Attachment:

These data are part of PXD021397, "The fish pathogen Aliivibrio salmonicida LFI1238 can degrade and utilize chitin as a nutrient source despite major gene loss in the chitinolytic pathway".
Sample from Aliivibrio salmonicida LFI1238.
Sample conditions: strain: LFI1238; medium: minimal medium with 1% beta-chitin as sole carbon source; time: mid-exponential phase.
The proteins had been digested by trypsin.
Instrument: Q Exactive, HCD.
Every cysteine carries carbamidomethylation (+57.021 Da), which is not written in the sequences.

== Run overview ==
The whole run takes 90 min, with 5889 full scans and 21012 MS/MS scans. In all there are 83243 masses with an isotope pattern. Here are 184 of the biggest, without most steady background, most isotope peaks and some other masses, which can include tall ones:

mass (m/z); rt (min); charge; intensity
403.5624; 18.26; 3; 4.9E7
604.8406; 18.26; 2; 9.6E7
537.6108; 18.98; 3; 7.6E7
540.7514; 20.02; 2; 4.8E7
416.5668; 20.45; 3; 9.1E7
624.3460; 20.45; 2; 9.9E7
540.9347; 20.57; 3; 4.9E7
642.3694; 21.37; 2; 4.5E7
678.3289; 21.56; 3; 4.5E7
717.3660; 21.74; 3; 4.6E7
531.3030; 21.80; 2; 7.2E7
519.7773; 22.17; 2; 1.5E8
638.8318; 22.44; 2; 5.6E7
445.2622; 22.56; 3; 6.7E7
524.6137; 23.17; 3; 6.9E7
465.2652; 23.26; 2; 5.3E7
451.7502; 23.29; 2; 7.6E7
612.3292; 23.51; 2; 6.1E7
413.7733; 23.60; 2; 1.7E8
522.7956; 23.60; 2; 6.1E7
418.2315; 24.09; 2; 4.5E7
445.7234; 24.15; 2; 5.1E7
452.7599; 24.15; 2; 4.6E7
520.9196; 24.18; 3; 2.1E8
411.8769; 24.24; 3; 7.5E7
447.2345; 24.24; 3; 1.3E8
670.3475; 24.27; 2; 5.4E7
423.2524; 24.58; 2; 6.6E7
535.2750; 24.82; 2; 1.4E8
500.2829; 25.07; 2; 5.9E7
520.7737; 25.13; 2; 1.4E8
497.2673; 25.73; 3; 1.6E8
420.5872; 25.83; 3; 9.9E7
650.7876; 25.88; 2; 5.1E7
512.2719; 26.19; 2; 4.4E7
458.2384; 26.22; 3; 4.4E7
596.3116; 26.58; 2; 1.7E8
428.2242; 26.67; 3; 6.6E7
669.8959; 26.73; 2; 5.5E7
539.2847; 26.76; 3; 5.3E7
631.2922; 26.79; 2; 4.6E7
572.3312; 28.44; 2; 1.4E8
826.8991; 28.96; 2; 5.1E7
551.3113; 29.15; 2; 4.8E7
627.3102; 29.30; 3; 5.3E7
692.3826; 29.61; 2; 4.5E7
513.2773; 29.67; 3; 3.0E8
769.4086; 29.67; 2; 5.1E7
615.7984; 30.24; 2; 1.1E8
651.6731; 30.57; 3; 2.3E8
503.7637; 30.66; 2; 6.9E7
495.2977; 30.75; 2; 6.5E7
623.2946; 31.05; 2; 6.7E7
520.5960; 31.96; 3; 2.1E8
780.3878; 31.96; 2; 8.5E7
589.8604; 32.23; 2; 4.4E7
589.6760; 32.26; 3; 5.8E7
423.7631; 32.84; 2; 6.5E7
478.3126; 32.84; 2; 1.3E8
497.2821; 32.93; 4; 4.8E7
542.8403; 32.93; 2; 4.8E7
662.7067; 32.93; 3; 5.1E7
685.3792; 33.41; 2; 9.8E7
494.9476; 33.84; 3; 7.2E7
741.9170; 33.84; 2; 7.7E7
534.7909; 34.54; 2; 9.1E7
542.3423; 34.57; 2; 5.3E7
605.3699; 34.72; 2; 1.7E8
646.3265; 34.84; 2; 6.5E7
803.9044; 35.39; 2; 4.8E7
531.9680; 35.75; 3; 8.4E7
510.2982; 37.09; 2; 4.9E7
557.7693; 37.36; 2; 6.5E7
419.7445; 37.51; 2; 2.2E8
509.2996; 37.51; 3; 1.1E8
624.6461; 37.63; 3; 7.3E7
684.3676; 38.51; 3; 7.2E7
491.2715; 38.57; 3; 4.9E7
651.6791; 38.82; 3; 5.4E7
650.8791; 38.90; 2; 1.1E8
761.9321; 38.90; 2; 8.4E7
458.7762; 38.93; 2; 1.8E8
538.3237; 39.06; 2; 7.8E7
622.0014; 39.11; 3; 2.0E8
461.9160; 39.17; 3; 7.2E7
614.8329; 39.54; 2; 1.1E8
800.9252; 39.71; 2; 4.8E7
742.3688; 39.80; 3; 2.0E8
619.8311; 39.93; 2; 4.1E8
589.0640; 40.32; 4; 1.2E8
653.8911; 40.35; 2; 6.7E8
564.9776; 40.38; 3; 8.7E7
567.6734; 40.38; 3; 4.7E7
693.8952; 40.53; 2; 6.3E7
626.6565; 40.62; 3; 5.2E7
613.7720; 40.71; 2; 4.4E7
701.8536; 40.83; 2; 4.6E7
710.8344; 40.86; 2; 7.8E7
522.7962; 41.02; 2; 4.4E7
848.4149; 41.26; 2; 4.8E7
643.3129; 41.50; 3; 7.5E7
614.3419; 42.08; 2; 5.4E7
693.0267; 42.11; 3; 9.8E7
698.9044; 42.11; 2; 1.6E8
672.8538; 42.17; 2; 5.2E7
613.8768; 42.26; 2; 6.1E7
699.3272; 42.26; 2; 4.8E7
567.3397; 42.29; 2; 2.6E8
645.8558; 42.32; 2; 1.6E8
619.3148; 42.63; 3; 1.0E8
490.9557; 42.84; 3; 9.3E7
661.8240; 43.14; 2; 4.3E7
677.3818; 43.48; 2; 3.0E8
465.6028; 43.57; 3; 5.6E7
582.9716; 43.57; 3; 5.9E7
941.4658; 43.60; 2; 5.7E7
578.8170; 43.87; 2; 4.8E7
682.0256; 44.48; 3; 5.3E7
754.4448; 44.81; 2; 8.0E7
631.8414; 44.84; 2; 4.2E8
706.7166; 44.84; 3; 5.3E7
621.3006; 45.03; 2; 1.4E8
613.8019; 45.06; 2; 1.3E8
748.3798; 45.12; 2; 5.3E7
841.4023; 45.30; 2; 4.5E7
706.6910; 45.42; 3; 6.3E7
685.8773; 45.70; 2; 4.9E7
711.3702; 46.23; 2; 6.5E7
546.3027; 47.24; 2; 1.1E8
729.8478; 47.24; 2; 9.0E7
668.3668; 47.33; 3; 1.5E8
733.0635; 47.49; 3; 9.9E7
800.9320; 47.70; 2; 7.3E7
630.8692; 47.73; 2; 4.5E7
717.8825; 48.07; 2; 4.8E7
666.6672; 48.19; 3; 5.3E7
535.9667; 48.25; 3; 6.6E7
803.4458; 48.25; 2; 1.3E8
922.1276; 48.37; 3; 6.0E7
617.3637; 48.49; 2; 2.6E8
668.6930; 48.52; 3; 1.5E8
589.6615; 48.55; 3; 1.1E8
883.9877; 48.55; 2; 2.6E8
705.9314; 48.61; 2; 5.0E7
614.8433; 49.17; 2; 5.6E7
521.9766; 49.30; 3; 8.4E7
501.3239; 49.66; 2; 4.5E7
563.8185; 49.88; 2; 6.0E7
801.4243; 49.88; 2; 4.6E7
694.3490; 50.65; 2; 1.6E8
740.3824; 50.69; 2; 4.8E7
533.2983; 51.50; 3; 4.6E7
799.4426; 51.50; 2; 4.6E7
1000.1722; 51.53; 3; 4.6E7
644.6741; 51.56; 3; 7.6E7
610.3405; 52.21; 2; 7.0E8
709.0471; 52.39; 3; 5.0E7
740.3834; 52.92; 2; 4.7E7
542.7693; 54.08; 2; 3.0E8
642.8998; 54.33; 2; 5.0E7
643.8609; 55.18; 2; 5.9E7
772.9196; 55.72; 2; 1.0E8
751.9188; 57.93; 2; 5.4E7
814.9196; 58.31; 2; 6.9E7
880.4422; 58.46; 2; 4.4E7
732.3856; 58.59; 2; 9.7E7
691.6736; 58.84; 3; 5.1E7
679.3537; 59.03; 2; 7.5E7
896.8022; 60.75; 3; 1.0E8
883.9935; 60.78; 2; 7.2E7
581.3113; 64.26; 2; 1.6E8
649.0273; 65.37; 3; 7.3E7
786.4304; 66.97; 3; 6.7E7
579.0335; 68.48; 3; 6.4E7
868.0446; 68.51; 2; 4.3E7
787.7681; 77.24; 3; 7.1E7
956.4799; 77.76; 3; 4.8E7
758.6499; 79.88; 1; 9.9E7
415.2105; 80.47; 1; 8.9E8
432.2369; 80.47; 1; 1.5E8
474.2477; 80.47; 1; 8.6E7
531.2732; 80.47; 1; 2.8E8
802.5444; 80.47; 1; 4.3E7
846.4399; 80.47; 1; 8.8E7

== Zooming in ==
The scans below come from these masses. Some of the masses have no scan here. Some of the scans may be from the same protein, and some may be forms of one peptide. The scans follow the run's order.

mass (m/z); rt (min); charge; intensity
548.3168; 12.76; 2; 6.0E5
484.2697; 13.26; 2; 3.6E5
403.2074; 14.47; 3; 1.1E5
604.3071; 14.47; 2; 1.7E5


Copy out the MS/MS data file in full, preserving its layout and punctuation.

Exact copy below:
These data are part of PXD021397, "The fish pathogen Aliivibrio salmonicida LFI1238 can degrade and utilize chitin as a nutrient source despite major gene loss in the chitinolytic pathway".
Sample from Aliivibrio salmonicida LFI1238.
Sample conditions: strain: LFI1238; medium: minimal medium with 1% beta-chitin as sole carbon source; time: mid-exponential phase.
The proteins had been digested by trypsin.
Instrument: Q Exactive, HCD.
Every cysteine carries carbamidomethylation (+57.021 Da), which is not written in the sequences.

== Run overview ==
The whole run takes 90 min, with 5889 full scans and 21012 MS/MS scans. In all there are 83243 masses with an isotope pattern. Here are 184 of the biggest, without most steady background, most isotope peaks and some other masses, which can include tall ones:

mass (m/z); rt (min); charge; intensity
403.5624; 18.26; 3; 4.9E7
604.8406; 18.26; 2; 9.6E7
537.6108; 18.98; 3; 7.6E7
540.7514; 20.02; 2; 4.8E7
416.5668; 20.45; 3; 9.1E7
624.3460; 20.45; 2; 9.9E7
540.9347; 20.57; 3; 4.9E7
642.3694; 21.37; 2; 4.5E7
678.3289; 21.56; 3; 4.5E7
717.3660; 21.74; 3; 4.6E7
531.3030; 21.80; 2; 7.2E7
519.7773; 22.17; 2; 1.5E8
638.8318; 22.44; 2; 5.6E7
445.2622; 22.56; 3; 6.7E7
524.6137; 23.17; 3; 6.9E7
465.2652; 23.26; 2; 5.3E7
451.7502; 23.29; 2; 7.6E7
612.3292; 23.51; 2; 6.1E7
413.7733; 23.60; 2; 1.7E8
522.7956; 23.60; 2; 6.1E7
418.2315; 24.09; 2; 4.5E7
445.7234; 24.15; 2; 5.1E7
452.7599; 24.15; 2; 4.6E7
520.9196; 24.18; 3; 2.1E8
411.8769; 24.24; 3; 7.5E7
447.2345; 24.24; 3; 1.3E8
670.3475; 24.27; 2; 5.4E7
423.2524; 24.58; 2; 6.6E7
535.2750; 24.82; 2; 1.4E8
500.2829; 25.07; 2; 5.9E7
520.7737; 25.13; 2; 1.4E8
497.2673; 25.73; 3; 1.6E8
420.5872; 25.83; 3; 9.9E7
650.7876; 25.88; 2; 5.1E7
512.2719; 26.19; 2; 4.4E7
458.2384; 26.22; 3; 4.4E7
596.3116; 26.58; 2; 1.7E8
428.2242; 26.67; 3; 6.6E7
669.8959; 26.73; 2; 5.5E7
539.2847; 26.76; 3; 5.3E7
631.2922; 26.79; 2; 4.6E7
572.3312; 28.44; 2; 1.4E8
826.8991; 28.96; 2; 5.1E7
551.3113; 29.15; 2; 4.8E7
627.3102; 29.30; 3; 5.3E7
692.3826; 29.61; 2; 4.5E7
513.2773; 29.67; 3; 3.0E8
769.4086; 29.67; 2; 5.1E7
615.7984; 30.24; 2; 1.1E8
651.6731; 30.57; 3; 2.3E8
503.7637; 30.66; 2; 6.9E7
495.2977; 30.75; 2; 6.5E7
623.2946; 31.05; 2; 6.7E7
520.5960; 31.96; 3; 2.1E8
780.3878; 31.96; 2; 8.5E7
589.8604; 32.23; 2; 4.4E7
589.6760; 32.26; 3; 5.8E7
423.7631; 32.84; 2; 6.5E7
478.3126; 32.84; 2; 1.3E8
497.2821; 32.93; 4; 4.8E7
542.8403; 32.93; 2; 4.8E7
662.7067; 32.93; 3; 5.1E7
685.3792; 33.41; 2; 9.8E7
494.9476; 33.84; 3; 7.2E7
741.9170; 33.84; 2; 7.7E7
534.7909; 34.54; 2; 9.1E7
542.3423; 34.57; 2; 5.3E7
605.3699; 34.72; 2; 1.7E8
646.3265; 34.84; 2; 6.5E7
803.9044; 35.39; 2; 4.8E7
531.9680; 35.75; 3; 8.4E7
510.2982; 37.09; 2; 4.9E7
557.7693; 37.36; 2; 6.5E7
419.7445; 37.51; 2; 2.2E8
509.2996; 37.51; 3; 1.1E8
624.6461; 37.63; 3; 7.3E7
684.3676; 38.51; 3; 7.2E7
491.2715; 38.57; 3; 4.9E7
651.6791; 38.82; 3; 5.4E7
650.8791; 38.90; 2; 1.1E8
761.9321; 38.90; 2; 8.4E7
458.7762; 38.93; 2; 1.8E8
538.3237; 39.06; 2; 7.8E7
622.0014; 39.11; 3; 2.0E8
461.9160; 39.17; 3; 7.2E7
614.8329; 39.54; 2; 1.1E8
800.9252; 39.71; 2; 4.8E7
742.3688; 39.80; 3; 2.0E8
619.8311; 39.93; 2; 4.1E8
589.0640; 40.32; 4; 1.2E8
653.8911; 40.35; 2; 6.7E8
564.9776; 40.38; 3; 8.7E7
567.6734; 40.38; 3; 4.7E7
693.8952; 40.53; 2; 6.3E7
626.6565; 40.62; 3; 5.2E7
613.7720; 40.71; 2; 4.4E7
701.8536; 40.83; 2; 4.6E7
710.8344; 40.86; 2; 7.8E7
522.7962; 41.02; 2; 4.4E7
848.4149; 41.26; 2; 4.8E7
643.3129; 41.50; 3; 7.5E7
614.3419; 42.08; 2; 5.4E7
693.0267; 42.11; 3; 9.8E7
698.9044; 42.11; 2; 1.6E8
672.8538; 42.17; 2; 5.2E7
613.8768; 42.26; 2; 6.1E7
699.3272; 42.26; 2; 4.8E7
567.3397; 42.29; 2; 2.6E8
645.8558; 42.32; 2; 1.6E8
619.3148; 42.63; 3; 1.0E8
490.9557; 42.84; 3; 9.3E7
661.8240; 43.14; 2; 4.3E7
677.3818; 43.48; 2; 3.0E8
465.6028; 43.57; 3; 5.6E7
582.9716; 43.57; 3; 5.9E7
941.4658; 43.60; 2; 5.7E7
578.8170; 43.87; 2; 4.8E7
682.0256; 44.48; 3; 5.3E7
754.4448; 44.81; 2; 8.0E7
631.8414; 44.84; 2; 4.2E8
706.7166; 44.84; 3; 5.3E7
621.3006; 45.03; 2; 1.4E8
613.8019; 45.06; 2; 1.3E8
748.3798; 45.12; 2; 5.3E7
841.4023; 45.30; 2; 4.5E7
706.6910; 45.42; 3; 6.3E7
685.8773; 45.70; 2; 4.9E7
711.3702; 46.23; 2; 6.5E7
546.3027; 47.24; 2; 1.1E8
729.8478; 47.24; 2; 9.0E7
668.3668; 47.33; 3; 1.5E8
733.0635; 47.49; 3; 9.9E7
800.9320; 47.70; 2; 7.3E7
630.8692; 47.73; 2; 4.5E7
717.8825; 48.07; 2; 4.8E7
666.6672; 48.19; 3; 5.3E7
535.9667; 48.25; 3; 6.6E7
803.4458; 48.25; 2; 1.3E8
922.1276; 48.37; 3; 6.0E7
617.3637; 48.49; 2; 2.6E8
668.6930; 48.52; 3; 1.5E8
589.6615; 48.55; 3; 1.1E8
883.9877; 48.55; 2; 2.6E8
705.9314; 48.61; 2; 5.0E7
614.8433; 49.17; 2; 5.6E7
521.9766; 49.30; 3; 8.4E7
501.3239; 49.66; 2; 4.5E7
563.8185; 49.88; 2; 6.0E7
801.4243; 49.88; 2; 4.6E7
694.3490; 50.65; 2; 1.6E8
740.3824; 50.69; 2; 4.8E7
533.2983; 51.50; 3; 4.6E7
799.4426; 51.50; 2; 4.6E7
1000.1722; 51.53; 3; 4.6E7
644.6741; 51.56; 3; 7.6E7
610.3405; 52.21; 2; 7.0E8
709.0471; 52.39; 3; 5.0E7
740.3834; 52.92; 2; 4.7E7
542.7693; 54.08; 2; 3.0E8
642.8998; 54.33; 2; 5.0E7
643.8609; 55.18; 2; 5.9E7
772.9196; 55.72; 2; 1.0E8
751.9188; 57.93; 2; 5.4E7
814.9196; 58.31; 2; 6.9E7
880.4422; 58.46; 2; 4.4E7
732.3856; 58.59; 2; 9.7E7
691.6736; 58.84; 3; 5.1E7
679.3537; 59.03; 2; 7.5E7
896.8022; 60.75; 3; 1.0E8
883.9935; 60.78; 2; 7.2E7
581.3113; 64.26; 2; 1.6E8
649.0273; 65.37; 3; 7.3E7
786.4304; 66.97; 3; 6.7E7
579.0335; 68.48; 3; 6.4E7
868.0446; 68.51; 2; 4.3E7
787.7681; 77.24; 3; 7.1E7
956.4799; 77.76; 3; 4.8E7
758.6499; 79.88; 1; 9.9E7
415.2105; 80.47; 1; 8.9E8
432.2369; 80.47; 1; 1.5E8
474.2477; 80.47; 1; 8.6E7
531.2732; 80.47; 1; 2.8E8
802.5444; 80.47; 1; 4.3E7
846.4399; 80.47; 1; 8.8E7

== Zooming in ==
The scans below come from these masses. Some of the masses have no scan here. Some of the scans may be from the same protein, and some may be forms of one peptide. The scans follow the run's order.

mass (m/z); rt (min); charge; intensity
548.3168; 12.76; 2; 6.0E5
484.2697; 13.26; 2; 3.6E5
403.2074; 14.47; 3; 1.1E5
604.3071; 14.47; 2; 1.7E5